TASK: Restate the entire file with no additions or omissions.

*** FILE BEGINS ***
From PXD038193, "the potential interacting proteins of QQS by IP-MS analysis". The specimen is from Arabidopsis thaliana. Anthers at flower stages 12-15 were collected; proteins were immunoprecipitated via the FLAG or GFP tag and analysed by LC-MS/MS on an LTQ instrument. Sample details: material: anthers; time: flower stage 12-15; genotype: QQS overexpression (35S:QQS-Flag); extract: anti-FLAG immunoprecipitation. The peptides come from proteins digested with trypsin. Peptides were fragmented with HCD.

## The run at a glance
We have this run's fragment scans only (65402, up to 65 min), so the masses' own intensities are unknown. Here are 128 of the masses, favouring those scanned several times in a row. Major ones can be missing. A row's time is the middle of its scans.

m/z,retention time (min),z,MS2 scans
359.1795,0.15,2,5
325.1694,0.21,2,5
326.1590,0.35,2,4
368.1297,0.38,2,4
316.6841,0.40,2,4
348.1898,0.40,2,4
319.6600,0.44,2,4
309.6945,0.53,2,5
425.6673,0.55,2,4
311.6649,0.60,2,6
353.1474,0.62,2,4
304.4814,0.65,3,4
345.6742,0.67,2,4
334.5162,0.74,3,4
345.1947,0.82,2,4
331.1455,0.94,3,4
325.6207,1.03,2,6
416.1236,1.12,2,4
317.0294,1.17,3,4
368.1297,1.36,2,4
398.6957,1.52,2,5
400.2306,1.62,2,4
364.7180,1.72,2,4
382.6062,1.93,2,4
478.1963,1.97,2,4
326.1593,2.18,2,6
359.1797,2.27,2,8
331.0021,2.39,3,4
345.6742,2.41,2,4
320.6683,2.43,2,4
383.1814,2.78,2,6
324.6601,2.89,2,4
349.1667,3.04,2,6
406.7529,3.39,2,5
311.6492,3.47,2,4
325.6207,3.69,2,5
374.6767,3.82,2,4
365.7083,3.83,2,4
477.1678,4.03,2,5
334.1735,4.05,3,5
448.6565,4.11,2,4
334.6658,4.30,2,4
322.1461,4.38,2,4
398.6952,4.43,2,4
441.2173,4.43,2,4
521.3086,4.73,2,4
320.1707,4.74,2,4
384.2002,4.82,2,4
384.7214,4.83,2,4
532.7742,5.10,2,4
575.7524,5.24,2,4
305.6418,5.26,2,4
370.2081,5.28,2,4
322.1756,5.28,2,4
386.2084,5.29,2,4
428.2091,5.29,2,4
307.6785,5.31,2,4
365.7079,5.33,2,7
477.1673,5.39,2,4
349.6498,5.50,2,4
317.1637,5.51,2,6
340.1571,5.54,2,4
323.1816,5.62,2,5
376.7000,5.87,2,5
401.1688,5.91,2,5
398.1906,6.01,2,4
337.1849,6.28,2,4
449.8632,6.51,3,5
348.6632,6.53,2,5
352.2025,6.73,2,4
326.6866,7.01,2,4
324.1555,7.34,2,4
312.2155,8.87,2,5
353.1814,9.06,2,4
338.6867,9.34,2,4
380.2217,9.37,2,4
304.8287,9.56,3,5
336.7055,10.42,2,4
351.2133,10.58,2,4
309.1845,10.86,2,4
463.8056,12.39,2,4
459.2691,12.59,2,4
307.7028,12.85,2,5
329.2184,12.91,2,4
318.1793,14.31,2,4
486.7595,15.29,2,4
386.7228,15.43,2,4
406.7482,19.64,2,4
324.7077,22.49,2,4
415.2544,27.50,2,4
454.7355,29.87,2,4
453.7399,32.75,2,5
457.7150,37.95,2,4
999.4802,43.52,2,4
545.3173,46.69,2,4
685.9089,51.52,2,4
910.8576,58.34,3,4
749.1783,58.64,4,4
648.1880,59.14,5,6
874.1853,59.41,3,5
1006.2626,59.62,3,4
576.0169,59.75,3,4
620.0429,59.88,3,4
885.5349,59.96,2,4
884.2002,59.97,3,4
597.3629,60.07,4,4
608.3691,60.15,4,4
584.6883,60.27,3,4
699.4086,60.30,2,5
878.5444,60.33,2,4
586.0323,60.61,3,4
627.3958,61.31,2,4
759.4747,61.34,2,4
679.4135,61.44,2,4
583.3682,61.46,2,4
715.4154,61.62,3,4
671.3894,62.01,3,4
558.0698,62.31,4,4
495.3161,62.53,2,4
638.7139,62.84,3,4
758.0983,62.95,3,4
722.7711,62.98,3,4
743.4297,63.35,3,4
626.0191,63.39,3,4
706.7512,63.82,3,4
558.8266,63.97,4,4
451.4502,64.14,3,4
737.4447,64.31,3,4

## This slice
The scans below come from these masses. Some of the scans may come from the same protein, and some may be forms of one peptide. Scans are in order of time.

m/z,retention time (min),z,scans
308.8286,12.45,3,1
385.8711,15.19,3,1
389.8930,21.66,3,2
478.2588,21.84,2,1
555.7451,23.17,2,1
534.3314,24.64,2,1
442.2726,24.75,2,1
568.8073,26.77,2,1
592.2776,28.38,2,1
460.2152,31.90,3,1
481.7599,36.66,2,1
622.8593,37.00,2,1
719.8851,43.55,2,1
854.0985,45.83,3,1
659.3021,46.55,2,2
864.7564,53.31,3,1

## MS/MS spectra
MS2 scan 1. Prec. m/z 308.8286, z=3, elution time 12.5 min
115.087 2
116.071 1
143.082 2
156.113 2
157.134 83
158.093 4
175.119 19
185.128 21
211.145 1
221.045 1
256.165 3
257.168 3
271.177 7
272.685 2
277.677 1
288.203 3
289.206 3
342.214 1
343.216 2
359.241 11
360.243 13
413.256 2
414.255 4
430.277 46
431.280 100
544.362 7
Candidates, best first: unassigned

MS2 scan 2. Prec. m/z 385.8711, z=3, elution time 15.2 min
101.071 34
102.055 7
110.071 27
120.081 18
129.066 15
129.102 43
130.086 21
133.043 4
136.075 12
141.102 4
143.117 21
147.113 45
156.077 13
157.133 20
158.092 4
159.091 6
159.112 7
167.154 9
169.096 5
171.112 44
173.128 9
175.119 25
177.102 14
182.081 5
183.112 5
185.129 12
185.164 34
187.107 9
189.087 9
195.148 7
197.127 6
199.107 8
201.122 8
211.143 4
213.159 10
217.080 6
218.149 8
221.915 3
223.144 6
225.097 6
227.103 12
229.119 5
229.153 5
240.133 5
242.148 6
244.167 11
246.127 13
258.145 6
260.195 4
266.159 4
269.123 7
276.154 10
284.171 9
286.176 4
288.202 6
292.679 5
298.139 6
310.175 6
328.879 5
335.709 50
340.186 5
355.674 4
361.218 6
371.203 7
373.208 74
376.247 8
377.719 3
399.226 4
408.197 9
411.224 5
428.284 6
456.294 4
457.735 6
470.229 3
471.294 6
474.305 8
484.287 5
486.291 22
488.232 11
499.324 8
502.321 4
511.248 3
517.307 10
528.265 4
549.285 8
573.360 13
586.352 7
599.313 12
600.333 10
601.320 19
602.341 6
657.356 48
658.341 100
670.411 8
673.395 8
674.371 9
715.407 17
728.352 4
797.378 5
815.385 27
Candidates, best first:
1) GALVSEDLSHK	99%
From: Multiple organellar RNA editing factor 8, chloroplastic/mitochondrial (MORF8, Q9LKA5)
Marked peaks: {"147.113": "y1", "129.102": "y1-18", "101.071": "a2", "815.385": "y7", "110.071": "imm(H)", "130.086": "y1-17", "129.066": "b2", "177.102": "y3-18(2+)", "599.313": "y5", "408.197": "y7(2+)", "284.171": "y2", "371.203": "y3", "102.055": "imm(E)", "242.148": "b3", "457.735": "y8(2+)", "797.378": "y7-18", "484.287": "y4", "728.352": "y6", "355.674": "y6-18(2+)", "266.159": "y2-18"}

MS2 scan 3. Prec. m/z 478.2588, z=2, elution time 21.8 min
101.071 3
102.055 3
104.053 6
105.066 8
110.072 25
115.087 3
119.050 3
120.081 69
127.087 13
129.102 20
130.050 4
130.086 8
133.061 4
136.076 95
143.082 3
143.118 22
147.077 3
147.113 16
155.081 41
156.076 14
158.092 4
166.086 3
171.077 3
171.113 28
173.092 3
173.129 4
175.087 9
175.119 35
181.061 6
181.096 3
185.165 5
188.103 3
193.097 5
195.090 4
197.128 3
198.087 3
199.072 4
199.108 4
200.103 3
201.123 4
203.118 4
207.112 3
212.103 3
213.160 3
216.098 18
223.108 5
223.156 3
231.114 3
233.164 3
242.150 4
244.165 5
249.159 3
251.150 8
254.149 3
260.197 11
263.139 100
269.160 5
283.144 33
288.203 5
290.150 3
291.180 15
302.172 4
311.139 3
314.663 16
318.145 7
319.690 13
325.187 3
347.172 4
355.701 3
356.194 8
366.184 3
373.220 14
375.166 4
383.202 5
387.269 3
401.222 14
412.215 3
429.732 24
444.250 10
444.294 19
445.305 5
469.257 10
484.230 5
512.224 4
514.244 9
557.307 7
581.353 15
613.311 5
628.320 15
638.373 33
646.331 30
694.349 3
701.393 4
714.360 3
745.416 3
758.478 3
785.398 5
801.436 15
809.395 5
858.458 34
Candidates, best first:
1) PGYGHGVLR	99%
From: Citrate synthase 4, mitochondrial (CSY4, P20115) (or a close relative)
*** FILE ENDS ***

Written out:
From PXD038193, "the potential interacting proteins of QQS by IP-MS analysis". The specimen is from Arabidopsis thaliana. Anthers at flower stages 12-15 were collected; proteins were immunoprecipitated via the FLAG or GFP tag and analysed by LC-MS/MS on an LTQ instrument. Sample details: material: anthers; time: flower stage 12-15; genotype: QQS overexpression (35S:QQS-Flag); extract: anti-FLAG immunoprecipitation. The peptides come from proteins digested with trypsin. Peptides were fragmented with HCD.

## The run at a glance
We have this run's fragment scans only (65402, up to 65 min), so the masses' own intensities are unknown. Here are 128 of the masses, favouring those scanned several times in a row. Major ones can be missing. A row's time is the middle of its scans.

m/z,retention time (min),z,MS2 scans
359.1795,0.15,2,5
325.1694,0.21,2,5
326.1590,0.35,2,4
368.1297,0.38,2,4
316.6841,0.40,2,4
348.1898,0.40,2,4
319.6600,0.44,2,4
309.6945,0.53,2,5
425.6673,0.55,2,4
311.6649,0.60,2,6
353.1474,0.62,2,4
304.4814,0.65,3,4
345.6742,0.67,2,4
334.5162,0.74,3,4
345.1947,0.82,2,4
331.1455,0.94,3,4
325.6207,1.03,2,6
416.1236,1.12,2,4
317.0294,1.17,3,4
368.1297,1.36,2,4
398.6957,1.52,2,5
400.2306,1.62,2,4
364.7180,1.72,2,4
382.6062,1.93,2,4
478.1963,1.97,2,4
326.1593,2.18,2,6
359.1797,2.27,2,8
331.0021,2.39,3,4
345.6742,2.41,2,4
320.6683,2.43,2,4
383.1814,2.78,2,6
324.6601,2.89,2,4
349.1667,3.04,2,6
406.7529,3.39,2,5
311.6492,3.47,2,4
325.6207,3.69,2,5
374.6767,3.82,2,4
365.7083,3.83,2,4
477.1678,4.03,2,5
334.1735,4.05,3,5
448.6565,4.11,2,4
334.6658,4.30,2,4
322.1461,4.38,2,4
398.6952,4.43,2,4
441.2173,4.43,2,4
521.3086,4.73,2,4
320.1707,4.74,2,4
384.2002,4.82,2,4
384.7214,4.83,2,4
532.7742,5.10,2,4
575.7524,5.24,2,4
305.6418,5.26,2,4
370.2081,5.28,2,4
322.1756,5.28,2,4
386.2084,5.29,2,4
428.2091,5.29,2,4
307.6785,5.31,2,4
365.7079,5.33,2,7
477.1673,5.39,2,4
349.6498,5.50,2,4
317.1637,5.51,2,6
340.1571,5.54,2,4
323.1816,5.62,2,5
376.7000,5.87,2,5
401.1688,5.91,2,5
398.1906,6.01,2,4
337.1849,6.28,2,4
449.8632,6.51,3,5
348.6632,6.53,2,5
352.2025,6.73,2,4
326.6866,7.01,2,4
324.1555,7.34,2,4
312.2155,8.87,2,5
353.1814,9.06,2,4
338.6867,9.34,2,4
380.2217,9.37,2,4
304.8287,9.56,3,5
336.7055,10.42,2,4
351.2133,10.58,2,4
309.1845,10.86,2,4
463.8056,12.39,2,4
459.2691,12.59,2,4
307.7028,12.85,2,5
329.2184,12.91,2,4
318.1793,14.31,2,4
486.7595,15.29,2,4
386.7228,15.43,2,4
406.7482,19.64,2,4
324.7077,22.49,2,4
415.2544,27.50,2,4
454.7355,29.87,2,4
453.7399,32.75,2,5
457.7150,37.95,2,4
999.4802,43.52,2,4
545.3173,46.69,2,4
685.9089,51.52,2,4
910.8576,58.34,3,4
749.1783,58.64,4,4
648.1880,59.14,5,6
874.1853,59.41,3,5
1006.2626,59.62,3,4
576.0169,59.75,3,4
620.0429,59.88,3,4
885.5349,59.96,2,4
884.2002,59.97,3,4
597.3629,60.07,4,4
608.3691,60.15,4,4
584.6883,60.27,3,4
699.4086,60.30,2,5
878.5444,60.33,2,4
586.0323,60.61,3,4
627.3958,61.31,2,4
759.4747,61.34,2,4
679.4135,61.44,2,4
583.3682,61.46,2,4
715.4154,61.62,3,4
671.3894,62.01,3,4
558.0698,62.31,4,4
495.3161,62.53,2,4
638.7139,62.84,3,4
758.0983,62.95,3,4
722.7711,62.98,3,4
743.4297,63.35,3,4
626.0191,63.39,3,4
706.7512,63.82,3,4
558.8266,63.97,4,4
451.4502,64.14,3,4
737.4447,64.31,3,4

## This slice
The scans below come from these masses. Some of the scans may come from the same protein, and some may be forms of one peptide. Scans are in order of time.

m/z,retention time (min),z,scans
308.8286,12.45,3,1
385.8711,15.19,3,1
389.8930,21.66,3,2
478.2588,21.84,2,1
555.7451,23.17,2,1
534.3314,24.64,2,1
442.2726,24.75,2,1
568.8073,26.77,2,1
592.2776,28.38,2,1
460.2152,31.90,3,1
481.7599,36.66,2,1
622.8593,37.00,2,1
719.8851,43.55,2,1
854.0985,45.83,3,1
659.3021,46.55,2,2
864.7564,53.31,3,1

## MS/MS spectra
MS2 scan 1. Prec. m/z 308.8286, z=3, elution time 12.5 min
115.087 2
116.071 1
143.082 2
156.113 2
157.134 83
158.093 4
175.119 19
185.128 21
211.145 1
221.045 1
256.165 3
257.168 3
271.177 7
272.685 2
277.677 1
288.203 3
289.206 3
342.214 1
343.216 2
359.241 11
360.243 13
413.256 2
414.255 4
430.277 46
431.280 100
544.362 7
Candidates, best first: unassigned

MS2 scan 2. Prec. m/z 385.8711, z=3, elution time 15.2 min
101.071 34
102.055 7
110.071 27
120.081 18
129.066 15
129.102 43
130.086 21
133.043 4
136.075 12
141.102 4
143.117 21
147.113 45
156.077 13
157.133 20
158.092 4
159.091 6
159.112 7
167.154 9
169.096 5
171.112 44
173.128 9
175.119 25
177.102 14
182.081 5
183.112 5
185.129 12
185.164 34
187.107 9
189.087 9
195.148 7
197.127 6
199.107 8
201.122 8
211.143 4
213.159 10
217.080 6
218.149 8
221.915 3
223.144 6
225.097 6
227.103 12
229.119 5
229.153 5
240.133 5
242.148 6
244.167 11
246.127 13
258.145 6
260.195 4
266.159 4
269.123 7
276.154 10
284.171 9
286.176 4
288.202 6
292.679 5
298.139 6
310.175 6
328.879 5
335.709 50
340.186 5
355.674 4
361.218 6
371.203 7
373.208 74
376.247 8
377.719 3
399.226 4
408.197 9
411.224 5
428.284 6
456.294 4
457.735 6
470.229 3
471.294 6
474.305 8
484.287 5
486.291 22
488.232 11
499.324 8
502.321 4
511.248 3
517.307 10
528.265 4
549.285 8
573.360 13
586.352 7
599.313 12
600.333 10
601.320 19
602.341 6
657.356 48
658.341 100
670.411 8
673.395 8
674.371 9
715.407 17
728.352 4
797.378 5
815.385 27
Candidates, best first:
1) GALVSEDLSHK	99%
From: Multiple organellar RNA editing factor 8, chloroplastic/mitochondrial (MORF8, Q9LKA5)
Marked peaks: {"147.113": "y1", "129.102": "y1-18", "101.071": "a2", "815.385": "y7", "110.071": "imm(H)", "130.086": "y1-17", "129.066": "b2", "177.102": "y3-18(2+)", "599.313": "y5", "408.197": "y7(2+)", "284.171": "y2", "371.203": "y3", "102.055": "imm(E)", "242.148": "b3", "457.735": "y8(2+)", "797.378": "y7-18", "484.287": "y4", "728.352": "y6", "355.674": "y6-18(2+)", "266.159": "y2-18"}

MS2 scan 3. Prec. m/z 478.2588, z=2, elution time 21.8 min
101.071 3
102.055 3
104.053 6
105.066 8
110.072 25
115.087 3
119.050 3
120.081 69
127.087 13
129.102 20
130.050 4
130.086 8
133.061 4
136.076 95
143.082 3
143.118 22
147.077 3
147.113 16
155.081 41
156.076 14
158.092 4
166.086 3
171.077 3
171.113 28
173.092 3
173.129 4
175.087 9
175.119 35
181.061 6
181.096 3
185.165 5
188.103 3
193.097 5
195.090 4
197.128 3
198.087 3
199.072 4
199.108 4
200.103 3
201.123 4
203.118 4
207.112 3
212.103 3
213.160 3
216.098 18
223.108 5
223.156 3
231.114 3
233.164 3
242.150 4
244.165 5
249.159 3
251.150 8
254.149 3
260.197 11
263.139 100
269.160 5
283.144 33
288.203 5
290.150 3
291.180 15
302.172 4
311.139 3
314.663 16
318.145 7
319.690 13
325.187 3
347.172 4
355.701 3
356.194 8
366.184 3
373.220 14
375.166 4
383.202 5
387.269 3
401.222 14
412.215 3
429.732 24
444.250 10
444.294 19
445.305 5
469.257 10
484.230 5
512.224 4
514.244 9
557.307 7
581.353 15
613.311 5
628.320 15
638.373 33
646.331 30
694.349 3
701.393 4
714.360 3
745.416 3
758.478 3
785.398 5
801.436 15
809.395 5
858.458 34
Candidates, best first:
1) PGYGHGVLR	99%
From: Citrate synthase 4, mitochondrial (CSY4, P20115) (or a close relative)